It's very much grade and attitude based. If he has all B's or better and is willing, helpful and respectful and passes random drug and alcohol tests he has all the freedoms he could want within reason. It lays out what he doesn't get access to should x,y,z occur.


    Answer by daylily888 at 3:00 PM on Feb. 1, 2013

  • We explain to him that he loses these things because he effectively has demonstrated that he needs less distraction and more time to focus on his responsibilities and as his parents it is our responsibility to provide an appropriate environment for a successful outcome.
    We make sure he understands that while we can provide an appropriate environment he and only he is responsible for his success and privileges granted to him. If he wants something he doesn't have, he can look at what is required to earn those things. This takes away the "punishment" aspect of daily parenting. You want to hang out with your friends? Are your grades all B's or better? Are your chores done? Have you been respectful and helpful around the house? If the answer is no to any of these things, then he knows the answer to the question. We don't even really have to answer, we let him tell us if he's earned it be answering the questions.


    Answer by daylily888 at 3:04 PM on Feb. 1, 2013

  • This has worked EXCELLENT for us. He understands he holds his fate in his hands, and this is a tool that is helpful for the rest of his life. "Ain't nobody gonna look out for you in life but you."
    This last semester his grades struggled because he decided that he didn't want to spend time studying. We didn't have to hound him, but slowly he lost friend time, game time, computer time, TV time then he'd study and get TV and game time only to lose it again. At the end of the semester he came to us very upset because he REALLY wants to spend time with his friends and play his games. We calmly were able to have a discussion with him - Do you understand why you have to earn these things? School is your number 1 priority because it sets you up for the REST of your life. If you put the time and effort you need to to succeed in school you can spend all the time you want with your friends provided you continue to pass drug tests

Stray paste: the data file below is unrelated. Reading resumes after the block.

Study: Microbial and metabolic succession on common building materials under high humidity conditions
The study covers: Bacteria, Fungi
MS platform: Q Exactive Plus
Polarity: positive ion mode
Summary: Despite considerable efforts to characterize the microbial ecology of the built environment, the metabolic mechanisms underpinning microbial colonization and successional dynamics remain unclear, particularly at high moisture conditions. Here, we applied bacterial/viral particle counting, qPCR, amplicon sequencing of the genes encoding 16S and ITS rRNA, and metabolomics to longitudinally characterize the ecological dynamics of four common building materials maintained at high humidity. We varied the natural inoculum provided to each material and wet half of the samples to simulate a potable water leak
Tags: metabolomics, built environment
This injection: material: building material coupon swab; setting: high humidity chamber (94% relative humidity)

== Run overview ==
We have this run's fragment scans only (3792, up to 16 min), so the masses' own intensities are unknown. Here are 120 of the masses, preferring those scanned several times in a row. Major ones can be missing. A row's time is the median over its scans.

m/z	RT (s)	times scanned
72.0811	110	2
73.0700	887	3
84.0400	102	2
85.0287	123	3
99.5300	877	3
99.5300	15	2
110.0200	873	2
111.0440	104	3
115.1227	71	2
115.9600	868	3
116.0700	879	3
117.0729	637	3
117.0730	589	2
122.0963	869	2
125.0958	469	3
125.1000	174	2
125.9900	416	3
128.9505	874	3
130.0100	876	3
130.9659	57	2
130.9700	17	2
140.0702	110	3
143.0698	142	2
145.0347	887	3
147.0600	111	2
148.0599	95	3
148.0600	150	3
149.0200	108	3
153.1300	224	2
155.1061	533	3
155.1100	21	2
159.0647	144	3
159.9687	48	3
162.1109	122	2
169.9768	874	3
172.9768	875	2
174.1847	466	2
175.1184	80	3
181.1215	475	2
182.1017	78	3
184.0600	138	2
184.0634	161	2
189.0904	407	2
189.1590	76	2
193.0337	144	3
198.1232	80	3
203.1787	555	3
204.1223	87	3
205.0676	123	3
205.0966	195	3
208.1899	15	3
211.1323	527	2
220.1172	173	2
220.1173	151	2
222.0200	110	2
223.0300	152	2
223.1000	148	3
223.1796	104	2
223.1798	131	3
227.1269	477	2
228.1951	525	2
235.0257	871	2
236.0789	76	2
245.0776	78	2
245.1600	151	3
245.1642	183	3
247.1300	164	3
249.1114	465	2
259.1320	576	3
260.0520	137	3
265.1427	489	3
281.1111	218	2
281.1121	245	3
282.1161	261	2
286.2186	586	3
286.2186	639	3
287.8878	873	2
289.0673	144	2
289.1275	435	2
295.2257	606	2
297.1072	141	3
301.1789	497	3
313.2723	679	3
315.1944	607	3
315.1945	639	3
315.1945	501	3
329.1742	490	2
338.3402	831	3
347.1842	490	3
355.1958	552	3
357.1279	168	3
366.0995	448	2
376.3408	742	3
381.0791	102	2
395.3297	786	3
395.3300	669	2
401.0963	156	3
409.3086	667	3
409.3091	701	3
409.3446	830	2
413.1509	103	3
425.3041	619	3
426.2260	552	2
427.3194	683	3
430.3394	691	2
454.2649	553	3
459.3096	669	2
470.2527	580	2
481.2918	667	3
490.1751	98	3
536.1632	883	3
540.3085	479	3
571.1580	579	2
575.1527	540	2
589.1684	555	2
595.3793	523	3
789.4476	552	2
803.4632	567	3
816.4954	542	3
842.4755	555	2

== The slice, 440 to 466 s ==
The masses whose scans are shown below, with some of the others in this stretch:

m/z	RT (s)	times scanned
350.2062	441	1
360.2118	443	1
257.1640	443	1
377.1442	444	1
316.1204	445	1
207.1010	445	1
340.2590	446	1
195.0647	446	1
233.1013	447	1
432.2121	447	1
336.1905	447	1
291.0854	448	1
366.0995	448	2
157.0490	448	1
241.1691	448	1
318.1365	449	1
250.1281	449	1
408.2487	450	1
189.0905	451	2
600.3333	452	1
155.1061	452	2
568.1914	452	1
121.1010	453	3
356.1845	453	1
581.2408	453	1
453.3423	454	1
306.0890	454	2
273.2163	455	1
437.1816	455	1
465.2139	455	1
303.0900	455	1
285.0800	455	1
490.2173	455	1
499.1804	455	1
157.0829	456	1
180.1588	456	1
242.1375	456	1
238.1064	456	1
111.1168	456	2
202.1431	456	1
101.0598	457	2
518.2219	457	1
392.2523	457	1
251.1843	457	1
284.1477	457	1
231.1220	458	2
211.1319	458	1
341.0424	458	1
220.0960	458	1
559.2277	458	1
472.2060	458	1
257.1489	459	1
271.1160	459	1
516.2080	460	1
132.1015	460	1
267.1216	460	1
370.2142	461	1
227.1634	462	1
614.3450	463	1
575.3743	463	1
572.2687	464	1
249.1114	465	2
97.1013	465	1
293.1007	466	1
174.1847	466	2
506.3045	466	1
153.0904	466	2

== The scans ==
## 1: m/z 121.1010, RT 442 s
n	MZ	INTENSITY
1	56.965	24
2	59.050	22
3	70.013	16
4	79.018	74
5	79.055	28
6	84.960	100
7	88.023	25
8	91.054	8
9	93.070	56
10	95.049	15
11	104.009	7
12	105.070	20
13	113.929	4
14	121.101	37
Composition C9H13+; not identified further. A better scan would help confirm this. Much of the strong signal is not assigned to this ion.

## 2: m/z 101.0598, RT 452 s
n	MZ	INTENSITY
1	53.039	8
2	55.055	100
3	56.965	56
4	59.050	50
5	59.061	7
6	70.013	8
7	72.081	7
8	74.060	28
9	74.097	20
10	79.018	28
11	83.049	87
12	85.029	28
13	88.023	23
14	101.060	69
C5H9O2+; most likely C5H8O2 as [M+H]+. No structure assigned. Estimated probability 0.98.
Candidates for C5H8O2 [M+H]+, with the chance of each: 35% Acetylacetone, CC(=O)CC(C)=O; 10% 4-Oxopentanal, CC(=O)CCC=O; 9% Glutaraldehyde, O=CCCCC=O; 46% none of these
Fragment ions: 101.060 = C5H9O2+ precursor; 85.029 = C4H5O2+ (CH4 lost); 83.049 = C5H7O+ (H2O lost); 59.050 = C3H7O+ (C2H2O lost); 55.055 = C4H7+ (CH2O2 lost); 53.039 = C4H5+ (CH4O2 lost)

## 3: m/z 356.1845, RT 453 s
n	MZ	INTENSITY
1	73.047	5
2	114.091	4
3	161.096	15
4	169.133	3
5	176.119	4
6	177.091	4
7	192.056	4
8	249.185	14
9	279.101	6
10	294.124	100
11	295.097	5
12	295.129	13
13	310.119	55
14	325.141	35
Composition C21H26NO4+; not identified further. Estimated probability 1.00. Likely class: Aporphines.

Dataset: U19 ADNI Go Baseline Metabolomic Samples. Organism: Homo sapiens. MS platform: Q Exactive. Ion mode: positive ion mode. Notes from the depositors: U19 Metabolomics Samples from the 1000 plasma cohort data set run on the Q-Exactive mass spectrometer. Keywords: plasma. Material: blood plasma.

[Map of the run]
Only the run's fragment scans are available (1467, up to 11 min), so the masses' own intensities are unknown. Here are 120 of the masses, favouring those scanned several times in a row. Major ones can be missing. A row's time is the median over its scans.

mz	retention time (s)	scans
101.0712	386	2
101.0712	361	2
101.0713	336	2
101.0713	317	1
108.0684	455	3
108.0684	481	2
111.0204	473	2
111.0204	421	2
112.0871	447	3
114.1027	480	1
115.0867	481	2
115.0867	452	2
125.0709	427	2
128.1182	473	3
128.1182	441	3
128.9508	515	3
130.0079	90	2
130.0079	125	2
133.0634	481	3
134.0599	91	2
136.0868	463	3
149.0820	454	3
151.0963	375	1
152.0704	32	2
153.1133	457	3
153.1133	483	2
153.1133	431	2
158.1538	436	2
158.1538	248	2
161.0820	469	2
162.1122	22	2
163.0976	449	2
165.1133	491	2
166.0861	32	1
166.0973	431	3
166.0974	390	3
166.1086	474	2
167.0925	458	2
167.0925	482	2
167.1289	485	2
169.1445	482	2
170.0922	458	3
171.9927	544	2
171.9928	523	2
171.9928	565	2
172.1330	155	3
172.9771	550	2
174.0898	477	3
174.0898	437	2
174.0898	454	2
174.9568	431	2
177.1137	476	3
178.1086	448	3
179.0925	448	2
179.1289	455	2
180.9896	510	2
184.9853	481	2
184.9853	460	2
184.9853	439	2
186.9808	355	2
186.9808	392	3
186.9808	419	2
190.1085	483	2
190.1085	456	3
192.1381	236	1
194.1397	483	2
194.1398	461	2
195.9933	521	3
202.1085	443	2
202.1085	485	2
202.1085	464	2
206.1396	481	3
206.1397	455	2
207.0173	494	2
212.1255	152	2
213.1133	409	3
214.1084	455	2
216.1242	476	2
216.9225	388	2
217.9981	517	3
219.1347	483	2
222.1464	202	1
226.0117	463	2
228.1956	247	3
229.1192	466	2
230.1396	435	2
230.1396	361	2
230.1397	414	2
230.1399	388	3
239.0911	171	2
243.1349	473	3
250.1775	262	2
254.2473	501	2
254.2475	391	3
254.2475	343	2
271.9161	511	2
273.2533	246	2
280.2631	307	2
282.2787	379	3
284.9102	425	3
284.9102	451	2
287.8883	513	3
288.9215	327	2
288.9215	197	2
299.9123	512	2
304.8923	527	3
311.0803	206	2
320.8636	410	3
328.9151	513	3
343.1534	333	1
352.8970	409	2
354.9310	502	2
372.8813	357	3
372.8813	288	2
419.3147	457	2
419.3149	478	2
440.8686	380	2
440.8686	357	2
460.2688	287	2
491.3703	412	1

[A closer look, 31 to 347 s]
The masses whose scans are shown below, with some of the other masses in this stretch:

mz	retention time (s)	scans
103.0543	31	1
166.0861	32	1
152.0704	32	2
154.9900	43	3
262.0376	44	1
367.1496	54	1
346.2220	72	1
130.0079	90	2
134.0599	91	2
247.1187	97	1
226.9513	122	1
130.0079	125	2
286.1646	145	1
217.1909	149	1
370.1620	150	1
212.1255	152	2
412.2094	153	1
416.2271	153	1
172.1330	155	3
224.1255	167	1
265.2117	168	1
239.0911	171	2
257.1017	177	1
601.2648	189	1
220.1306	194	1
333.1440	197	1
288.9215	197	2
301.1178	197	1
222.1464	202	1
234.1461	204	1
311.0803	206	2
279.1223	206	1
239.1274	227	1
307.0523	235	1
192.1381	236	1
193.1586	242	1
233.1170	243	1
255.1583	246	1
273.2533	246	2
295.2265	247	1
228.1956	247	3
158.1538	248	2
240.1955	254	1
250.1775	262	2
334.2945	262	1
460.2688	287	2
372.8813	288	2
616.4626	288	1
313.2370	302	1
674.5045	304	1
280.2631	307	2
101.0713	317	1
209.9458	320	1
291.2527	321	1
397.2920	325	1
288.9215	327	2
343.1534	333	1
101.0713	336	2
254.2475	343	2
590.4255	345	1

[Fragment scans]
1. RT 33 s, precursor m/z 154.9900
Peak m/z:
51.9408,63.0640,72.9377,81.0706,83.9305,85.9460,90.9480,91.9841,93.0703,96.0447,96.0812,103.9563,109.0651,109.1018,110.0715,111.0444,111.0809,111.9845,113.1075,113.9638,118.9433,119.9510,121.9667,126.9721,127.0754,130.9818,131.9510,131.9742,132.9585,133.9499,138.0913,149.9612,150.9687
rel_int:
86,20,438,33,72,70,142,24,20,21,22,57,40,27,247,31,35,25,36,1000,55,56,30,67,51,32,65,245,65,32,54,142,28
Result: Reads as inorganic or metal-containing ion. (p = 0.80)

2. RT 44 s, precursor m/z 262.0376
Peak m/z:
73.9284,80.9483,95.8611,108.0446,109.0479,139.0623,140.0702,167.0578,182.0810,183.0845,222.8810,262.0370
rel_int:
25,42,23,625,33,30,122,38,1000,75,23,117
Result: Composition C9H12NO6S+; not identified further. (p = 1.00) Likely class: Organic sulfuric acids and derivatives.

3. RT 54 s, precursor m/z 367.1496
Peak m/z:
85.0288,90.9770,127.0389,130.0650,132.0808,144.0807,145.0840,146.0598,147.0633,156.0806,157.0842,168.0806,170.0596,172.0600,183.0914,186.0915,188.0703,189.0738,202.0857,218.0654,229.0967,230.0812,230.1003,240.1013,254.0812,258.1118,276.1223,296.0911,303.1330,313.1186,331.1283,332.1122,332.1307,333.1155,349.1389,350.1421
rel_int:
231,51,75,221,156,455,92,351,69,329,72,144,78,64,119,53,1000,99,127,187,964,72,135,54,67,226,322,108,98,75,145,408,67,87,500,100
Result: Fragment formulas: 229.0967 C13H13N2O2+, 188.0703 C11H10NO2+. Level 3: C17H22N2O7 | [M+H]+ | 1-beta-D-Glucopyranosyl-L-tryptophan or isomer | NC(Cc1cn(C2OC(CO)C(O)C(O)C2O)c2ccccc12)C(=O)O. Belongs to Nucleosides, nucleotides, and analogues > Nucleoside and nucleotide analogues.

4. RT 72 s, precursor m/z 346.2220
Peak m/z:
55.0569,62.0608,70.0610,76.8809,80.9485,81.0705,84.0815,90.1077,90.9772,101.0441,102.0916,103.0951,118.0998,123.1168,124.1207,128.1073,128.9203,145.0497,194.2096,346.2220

Answer by daylily888 at 3:12 PM on Feb. 1, 2013

  • there is nothing that your dad and I want more than to see you enjoy your high school years to their fullest, but you have to take care of your responsibilities first! That means you have to put the effort into doing well in school - your full-time job. Once you satisfy your work requirements, you can play to your hearts content.
    (Note, if he were studying more than 1 hour before a test (say every night for a good stint) and were still struggling, we would pursue outside tutoring or assistance with his learning. This has not been the case. He's had a case of the "lazies")
    He understood and has a new fire in him for this second semester. Without having to badger him to study or read or do his homework, he takes every minute he needs to keep his grades up. He's happy, we're happy and we don't have a daily war in the house trying to get him to do what he needs to do. His choice.

    Answer by daylily888 at 3:16 PM on Feb. 1, 2013

  • When you give kids the power to control their destiny and they are 100% clear on what is expected of them, they WILL rise to those expectations. It might take time and there will be a period they test the boundaries, but if you hold firm they will respond, trust will be restored, and everyone will be happier because of it.
    Kids CRAVE direction and boundaries. They don't know it, but they do. Once you have them FIRMLY in place, things get better.
    Remember as teenagers how we felt "all grown up" and wanted to be independent and not have our parents over our shoulders? She's the same way. Except teenagers don't have the experience and wisdom to make the right decisions for themselves yet - their brains are still developing.


    Answer by daylily888 at 3:24 PM on Feb. 1, 2013

  • So instead of always fighting with them, if you set up the expectations and let them make their choices and live out the consequences based on their actions (laid out in a contract so it is crystal clear - you do x, y happens); if you begin to develop in their young minds that action = consequence always and forever (good action, good consequence; poor action, bad consequence) they will be better off for it.
    It's also an important lesson that if you make a series of poor decisions, it is that much harder to obtain what you want - it takes a whole lot longer to earn something BACK than it is to just keep it from the get go.
    These are all things that she will take with her through life, no matter what path she decides to take. You only have 18 years to help them, the rest is up to them.

    Answer by daylily888 at 3:28 PM on Feb. 1, 2013